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Minerals in food

Minerals in food

By M.R.FATHIMA HASBANAPublished 9 months ago 5 min read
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Minerals in food
Photo by Myriam Zilles on Unsplash

What are Minerals and Why are they Important?

From the above definition, we can deduce that minerals are inorganic substances required by the human body to function correctly. The human body requires varying amounts of minerals daily in order to build strong bones and muscles. It also helps to maintain various bodily functions. Therefore, we obtain these nutrients from eating foods rich in minerals.

When the body does not receive enough minerals, certain nutritional deficiency diseases may arise. Goitre, Osteoporosis, Anaemia, Hypomagnesaemia, and Diarrhoea are a few examples of mineral deficiency diseases.

Minerals in Food Examples

There are many examples of minerals in food; these include:

Calcium

Phosphorus

Potassium

Sodium

Iodine

Iron

Magnesium

The body also requires other minerals in trace amounts such as selenium, cobalt and molybdenum. These elements are known to have a specific function in the human body.

Types of Minerals in Food

Our body requires minerals in specific quantities. Some of them are required in large doses, while others may be required only in traces. Hence, based on the requirement of the body, minerals in food are classified into two types:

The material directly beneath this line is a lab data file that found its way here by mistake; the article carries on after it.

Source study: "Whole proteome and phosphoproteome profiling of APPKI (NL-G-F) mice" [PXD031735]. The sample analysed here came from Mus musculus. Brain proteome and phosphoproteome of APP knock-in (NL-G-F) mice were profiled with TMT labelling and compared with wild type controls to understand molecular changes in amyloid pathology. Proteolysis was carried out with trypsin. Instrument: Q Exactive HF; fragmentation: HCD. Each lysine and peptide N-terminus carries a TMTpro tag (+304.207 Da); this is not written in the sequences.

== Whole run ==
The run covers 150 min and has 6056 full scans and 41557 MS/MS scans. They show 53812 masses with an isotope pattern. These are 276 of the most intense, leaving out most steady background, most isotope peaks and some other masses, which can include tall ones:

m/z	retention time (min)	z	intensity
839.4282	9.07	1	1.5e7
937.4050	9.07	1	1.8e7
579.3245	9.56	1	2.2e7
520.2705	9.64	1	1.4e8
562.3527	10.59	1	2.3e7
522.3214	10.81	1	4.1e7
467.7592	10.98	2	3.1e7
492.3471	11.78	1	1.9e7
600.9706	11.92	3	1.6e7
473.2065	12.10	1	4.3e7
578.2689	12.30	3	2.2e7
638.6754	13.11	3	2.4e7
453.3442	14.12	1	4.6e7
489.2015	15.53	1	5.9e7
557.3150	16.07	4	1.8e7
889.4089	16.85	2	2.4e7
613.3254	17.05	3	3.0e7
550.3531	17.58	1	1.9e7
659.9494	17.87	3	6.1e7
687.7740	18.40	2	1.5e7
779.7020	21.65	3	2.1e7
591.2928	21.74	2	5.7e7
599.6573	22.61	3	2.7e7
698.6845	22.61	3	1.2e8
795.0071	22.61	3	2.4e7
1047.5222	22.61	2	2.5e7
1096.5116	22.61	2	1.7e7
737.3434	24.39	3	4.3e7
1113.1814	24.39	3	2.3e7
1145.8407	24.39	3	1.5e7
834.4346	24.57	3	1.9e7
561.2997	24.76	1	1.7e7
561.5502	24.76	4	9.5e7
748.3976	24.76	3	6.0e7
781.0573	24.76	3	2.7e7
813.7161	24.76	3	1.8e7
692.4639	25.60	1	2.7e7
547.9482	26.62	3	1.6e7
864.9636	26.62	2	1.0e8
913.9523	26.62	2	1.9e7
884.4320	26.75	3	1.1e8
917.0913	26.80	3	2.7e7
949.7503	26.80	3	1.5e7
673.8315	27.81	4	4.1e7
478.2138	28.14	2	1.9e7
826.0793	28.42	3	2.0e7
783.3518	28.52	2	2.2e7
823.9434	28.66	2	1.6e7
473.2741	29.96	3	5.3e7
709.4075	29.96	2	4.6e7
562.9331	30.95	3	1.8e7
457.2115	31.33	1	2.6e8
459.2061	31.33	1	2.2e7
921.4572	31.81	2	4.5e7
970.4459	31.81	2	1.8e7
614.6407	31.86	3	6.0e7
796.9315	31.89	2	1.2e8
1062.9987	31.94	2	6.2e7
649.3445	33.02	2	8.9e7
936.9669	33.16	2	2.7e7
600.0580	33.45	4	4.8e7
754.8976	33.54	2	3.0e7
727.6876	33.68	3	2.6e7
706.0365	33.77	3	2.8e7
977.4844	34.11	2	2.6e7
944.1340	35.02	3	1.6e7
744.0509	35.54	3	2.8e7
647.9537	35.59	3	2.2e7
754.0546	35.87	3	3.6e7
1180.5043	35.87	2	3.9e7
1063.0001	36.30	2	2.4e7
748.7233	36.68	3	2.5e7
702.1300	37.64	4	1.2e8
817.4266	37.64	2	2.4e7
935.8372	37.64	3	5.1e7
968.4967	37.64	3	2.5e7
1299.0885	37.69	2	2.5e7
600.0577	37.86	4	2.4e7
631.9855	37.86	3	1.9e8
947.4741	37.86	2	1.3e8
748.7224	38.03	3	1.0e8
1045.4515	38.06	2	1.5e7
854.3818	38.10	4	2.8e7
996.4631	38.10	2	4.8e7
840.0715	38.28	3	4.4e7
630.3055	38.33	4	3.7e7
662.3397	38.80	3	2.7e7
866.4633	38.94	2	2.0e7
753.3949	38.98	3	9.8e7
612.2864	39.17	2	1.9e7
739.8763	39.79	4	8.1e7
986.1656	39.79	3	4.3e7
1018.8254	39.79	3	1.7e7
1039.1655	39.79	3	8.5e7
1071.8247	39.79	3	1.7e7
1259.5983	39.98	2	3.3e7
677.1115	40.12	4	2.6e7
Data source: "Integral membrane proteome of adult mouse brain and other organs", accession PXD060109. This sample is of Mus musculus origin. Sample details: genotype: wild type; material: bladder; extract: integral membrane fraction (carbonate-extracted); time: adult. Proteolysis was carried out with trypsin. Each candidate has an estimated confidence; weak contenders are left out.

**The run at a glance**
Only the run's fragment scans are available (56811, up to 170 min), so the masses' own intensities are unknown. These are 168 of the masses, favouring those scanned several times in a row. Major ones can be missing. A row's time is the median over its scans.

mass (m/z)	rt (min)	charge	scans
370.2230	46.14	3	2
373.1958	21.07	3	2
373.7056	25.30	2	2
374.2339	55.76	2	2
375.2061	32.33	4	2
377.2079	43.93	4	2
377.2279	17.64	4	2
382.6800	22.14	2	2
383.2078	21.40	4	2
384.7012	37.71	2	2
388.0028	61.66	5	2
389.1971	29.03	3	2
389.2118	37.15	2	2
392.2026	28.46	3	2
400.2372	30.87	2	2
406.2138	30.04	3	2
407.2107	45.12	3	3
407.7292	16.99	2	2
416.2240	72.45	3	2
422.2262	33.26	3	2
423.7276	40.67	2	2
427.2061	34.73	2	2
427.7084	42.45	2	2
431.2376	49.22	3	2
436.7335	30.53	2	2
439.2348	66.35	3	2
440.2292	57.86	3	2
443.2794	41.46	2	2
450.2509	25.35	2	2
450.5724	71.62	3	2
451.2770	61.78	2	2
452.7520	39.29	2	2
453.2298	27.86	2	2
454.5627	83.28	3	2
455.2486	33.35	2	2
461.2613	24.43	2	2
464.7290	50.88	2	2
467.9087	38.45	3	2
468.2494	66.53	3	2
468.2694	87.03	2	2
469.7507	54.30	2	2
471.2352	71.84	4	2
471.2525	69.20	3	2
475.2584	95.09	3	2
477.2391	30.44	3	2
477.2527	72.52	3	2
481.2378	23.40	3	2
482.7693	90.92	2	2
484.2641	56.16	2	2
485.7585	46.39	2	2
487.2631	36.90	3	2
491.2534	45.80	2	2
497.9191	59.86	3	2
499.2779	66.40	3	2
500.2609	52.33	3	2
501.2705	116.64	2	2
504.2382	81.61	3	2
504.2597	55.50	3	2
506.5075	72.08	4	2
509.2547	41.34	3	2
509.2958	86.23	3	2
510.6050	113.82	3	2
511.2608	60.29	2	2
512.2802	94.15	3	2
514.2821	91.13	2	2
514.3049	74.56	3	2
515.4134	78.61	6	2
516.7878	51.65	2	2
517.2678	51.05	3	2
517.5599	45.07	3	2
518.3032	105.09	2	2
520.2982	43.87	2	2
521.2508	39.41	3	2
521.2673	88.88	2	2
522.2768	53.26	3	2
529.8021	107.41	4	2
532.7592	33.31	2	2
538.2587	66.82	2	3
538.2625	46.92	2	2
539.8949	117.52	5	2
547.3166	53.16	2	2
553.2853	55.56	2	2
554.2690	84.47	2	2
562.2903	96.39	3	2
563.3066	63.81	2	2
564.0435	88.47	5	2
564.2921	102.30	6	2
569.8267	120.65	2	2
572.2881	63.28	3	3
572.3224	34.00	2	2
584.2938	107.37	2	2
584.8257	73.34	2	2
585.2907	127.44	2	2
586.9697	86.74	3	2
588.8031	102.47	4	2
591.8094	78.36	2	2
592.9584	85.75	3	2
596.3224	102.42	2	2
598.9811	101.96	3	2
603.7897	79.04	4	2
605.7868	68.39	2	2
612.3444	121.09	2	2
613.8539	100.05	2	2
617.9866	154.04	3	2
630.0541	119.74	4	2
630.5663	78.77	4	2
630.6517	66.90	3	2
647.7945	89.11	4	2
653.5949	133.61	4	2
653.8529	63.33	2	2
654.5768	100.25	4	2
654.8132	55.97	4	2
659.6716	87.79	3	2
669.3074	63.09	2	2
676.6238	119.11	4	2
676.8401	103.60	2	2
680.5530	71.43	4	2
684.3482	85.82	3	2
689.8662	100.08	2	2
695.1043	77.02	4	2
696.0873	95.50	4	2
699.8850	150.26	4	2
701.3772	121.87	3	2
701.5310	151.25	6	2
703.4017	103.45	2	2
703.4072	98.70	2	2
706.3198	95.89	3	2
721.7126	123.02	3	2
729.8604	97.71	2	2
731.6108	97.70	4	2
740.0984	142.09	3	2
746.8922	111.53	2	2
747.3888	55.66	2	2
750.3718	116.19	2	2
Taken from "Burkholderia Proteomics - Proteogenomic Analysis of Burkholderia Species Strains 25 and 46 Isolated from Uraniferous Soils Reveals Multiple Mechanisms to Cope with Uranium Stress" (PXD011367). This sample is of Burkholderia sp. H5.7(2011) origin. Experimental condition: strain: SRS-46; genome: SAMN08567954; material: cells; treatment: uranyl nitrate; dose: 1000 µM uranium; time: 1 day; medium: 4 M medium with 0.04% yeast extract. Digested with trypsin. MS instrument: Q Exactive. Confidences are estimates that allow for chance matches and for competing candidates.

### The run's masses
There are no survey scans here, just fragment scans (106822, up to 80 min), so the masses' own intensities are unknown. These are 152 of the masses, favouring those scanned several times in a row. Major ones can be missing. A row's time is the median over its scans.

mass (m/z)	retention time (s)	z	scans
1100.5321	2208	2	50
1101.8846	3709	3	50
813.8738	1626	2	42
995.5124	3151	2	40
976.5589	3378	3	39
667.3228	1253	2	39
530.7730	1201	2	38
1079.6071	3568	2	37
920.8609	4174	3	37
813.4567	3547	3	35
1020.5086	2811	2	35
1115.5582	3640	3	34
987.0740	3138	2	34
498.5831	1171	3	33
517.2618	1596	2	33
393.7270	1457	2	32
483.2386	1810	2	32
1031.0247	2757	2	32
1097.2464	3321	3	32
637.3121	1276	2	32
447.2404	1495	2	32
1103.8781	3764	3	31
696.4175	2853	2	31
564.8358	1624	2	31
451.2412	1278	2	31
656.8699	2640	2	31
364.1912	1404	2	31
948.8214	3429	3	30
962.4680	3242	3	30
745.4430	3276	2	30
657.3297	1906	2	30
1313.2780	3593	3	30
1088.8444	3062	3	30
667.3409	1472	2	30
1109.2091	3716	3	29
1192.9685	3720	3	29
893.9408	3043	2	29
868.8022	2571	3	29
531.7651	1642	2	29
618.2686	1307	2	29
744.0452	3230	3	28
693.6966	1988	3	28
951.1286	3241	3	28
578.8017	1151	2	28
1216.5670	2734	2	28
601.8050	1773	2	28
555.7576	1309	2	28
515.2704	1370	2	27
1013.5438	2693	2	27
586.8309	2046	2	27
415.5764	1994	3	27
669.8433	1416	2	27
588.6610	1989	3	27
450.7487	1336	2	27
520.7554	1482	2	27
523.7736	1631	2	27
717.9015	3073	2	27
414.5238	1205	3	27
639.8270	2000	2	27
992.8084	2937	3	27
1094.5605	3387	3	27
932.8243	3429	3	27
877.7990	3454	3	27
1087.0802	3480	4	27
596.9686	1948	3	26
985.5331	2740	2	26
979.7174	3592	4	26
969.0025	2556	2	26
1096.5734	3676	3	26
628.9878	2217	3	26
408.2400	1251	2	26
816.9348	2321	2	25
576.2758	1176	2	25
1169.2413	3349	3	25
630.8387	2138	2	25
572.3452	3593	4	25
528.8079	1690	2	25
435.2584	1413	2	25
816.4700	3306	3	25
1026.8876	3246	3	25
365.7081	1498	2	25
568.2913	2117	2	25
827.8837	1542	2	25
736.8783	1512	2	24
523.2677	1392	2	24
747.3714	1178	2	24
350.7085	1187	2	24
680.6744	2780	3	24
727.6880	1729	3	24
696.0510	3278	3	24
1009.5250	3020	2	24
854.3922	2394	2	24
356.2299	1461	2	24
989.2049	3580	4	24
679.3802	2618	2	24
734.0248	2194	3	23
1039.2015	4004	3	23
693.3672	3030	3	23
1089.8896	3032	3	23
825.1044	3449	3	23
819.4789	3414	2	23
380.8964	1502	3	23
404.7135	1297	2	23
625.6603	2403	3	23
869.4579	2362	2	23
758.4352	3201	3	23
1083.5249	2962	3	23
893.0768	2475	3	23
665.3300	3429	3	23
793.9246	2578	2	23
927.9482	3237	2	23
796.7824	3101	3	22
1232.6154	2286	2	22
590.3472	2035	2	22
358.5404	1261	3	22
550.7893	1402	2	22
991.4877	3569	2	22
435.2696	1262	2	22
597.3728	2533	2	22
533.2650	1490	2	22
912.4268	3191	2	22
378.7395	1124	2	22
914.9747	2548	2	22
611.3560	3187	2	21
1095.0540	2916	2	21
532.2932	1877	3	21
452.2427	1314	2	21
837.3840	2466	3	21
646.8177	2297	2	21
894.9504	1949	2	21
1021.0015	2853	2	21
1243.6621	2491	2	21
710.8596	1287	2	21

Macrominerals

Macrominerals are those minerals which are required in relatively large doses. Therefore, they are also called major minerals.

Macrominerals include sodium, calcium, chloride, magnesium, potassium, phosphorus, and sulfur. These minerals are vital for the proper functioning and metabolism of the body. Our body cannot produce these minerals; hence, they need to be obtained from a food source.

The deficiency of these minerals results in severe ramifications for health. For example, calcium deficiency weakens the skeletal system, thereby increasing the risk of fractures. The deficiency of  Iodine results in goitre and other hormonal disorders, and the deficiency of sodium results in hyponatremia.

Microminerals

Also called trace minerals, these are minerals which are required in small amounts. Therefore, they are also called minor minerals. Trace minerals include iron, copper, iodine, zinc, manganese, fluoride, cobalt and selenium.

If these trace minerals are taken in excessive quantities, mineral toxicity is induced. For instance, acute selenium toxicity is observed if an individual overdoses on dietary supplements. It can cause nausea, nail discolouration or brittleness, hair loss, and diarrhoea.

Also Read: Vitamins and Minerals

Functions of Minerals in Food

The following are some of the common minerals in food and their functions in the body.

Calcium

Helps blood clotting.

Helps muscle contraction and nerve function.

Essential for building strong and healthy bones.

Chloride

Maintains proper blood volume, blood pressure, and pH of our body fluids.

Copper

Formation of red blood cells.

Helps with the functioning of the nervous system.

Iodine

Promotes the normal functioning of the thyroid gland.

Helps in the proper functioning of brain functions.

Promotes normal growth and development of cells.

Iron

Helps in transporting oxygen to all parts of the body.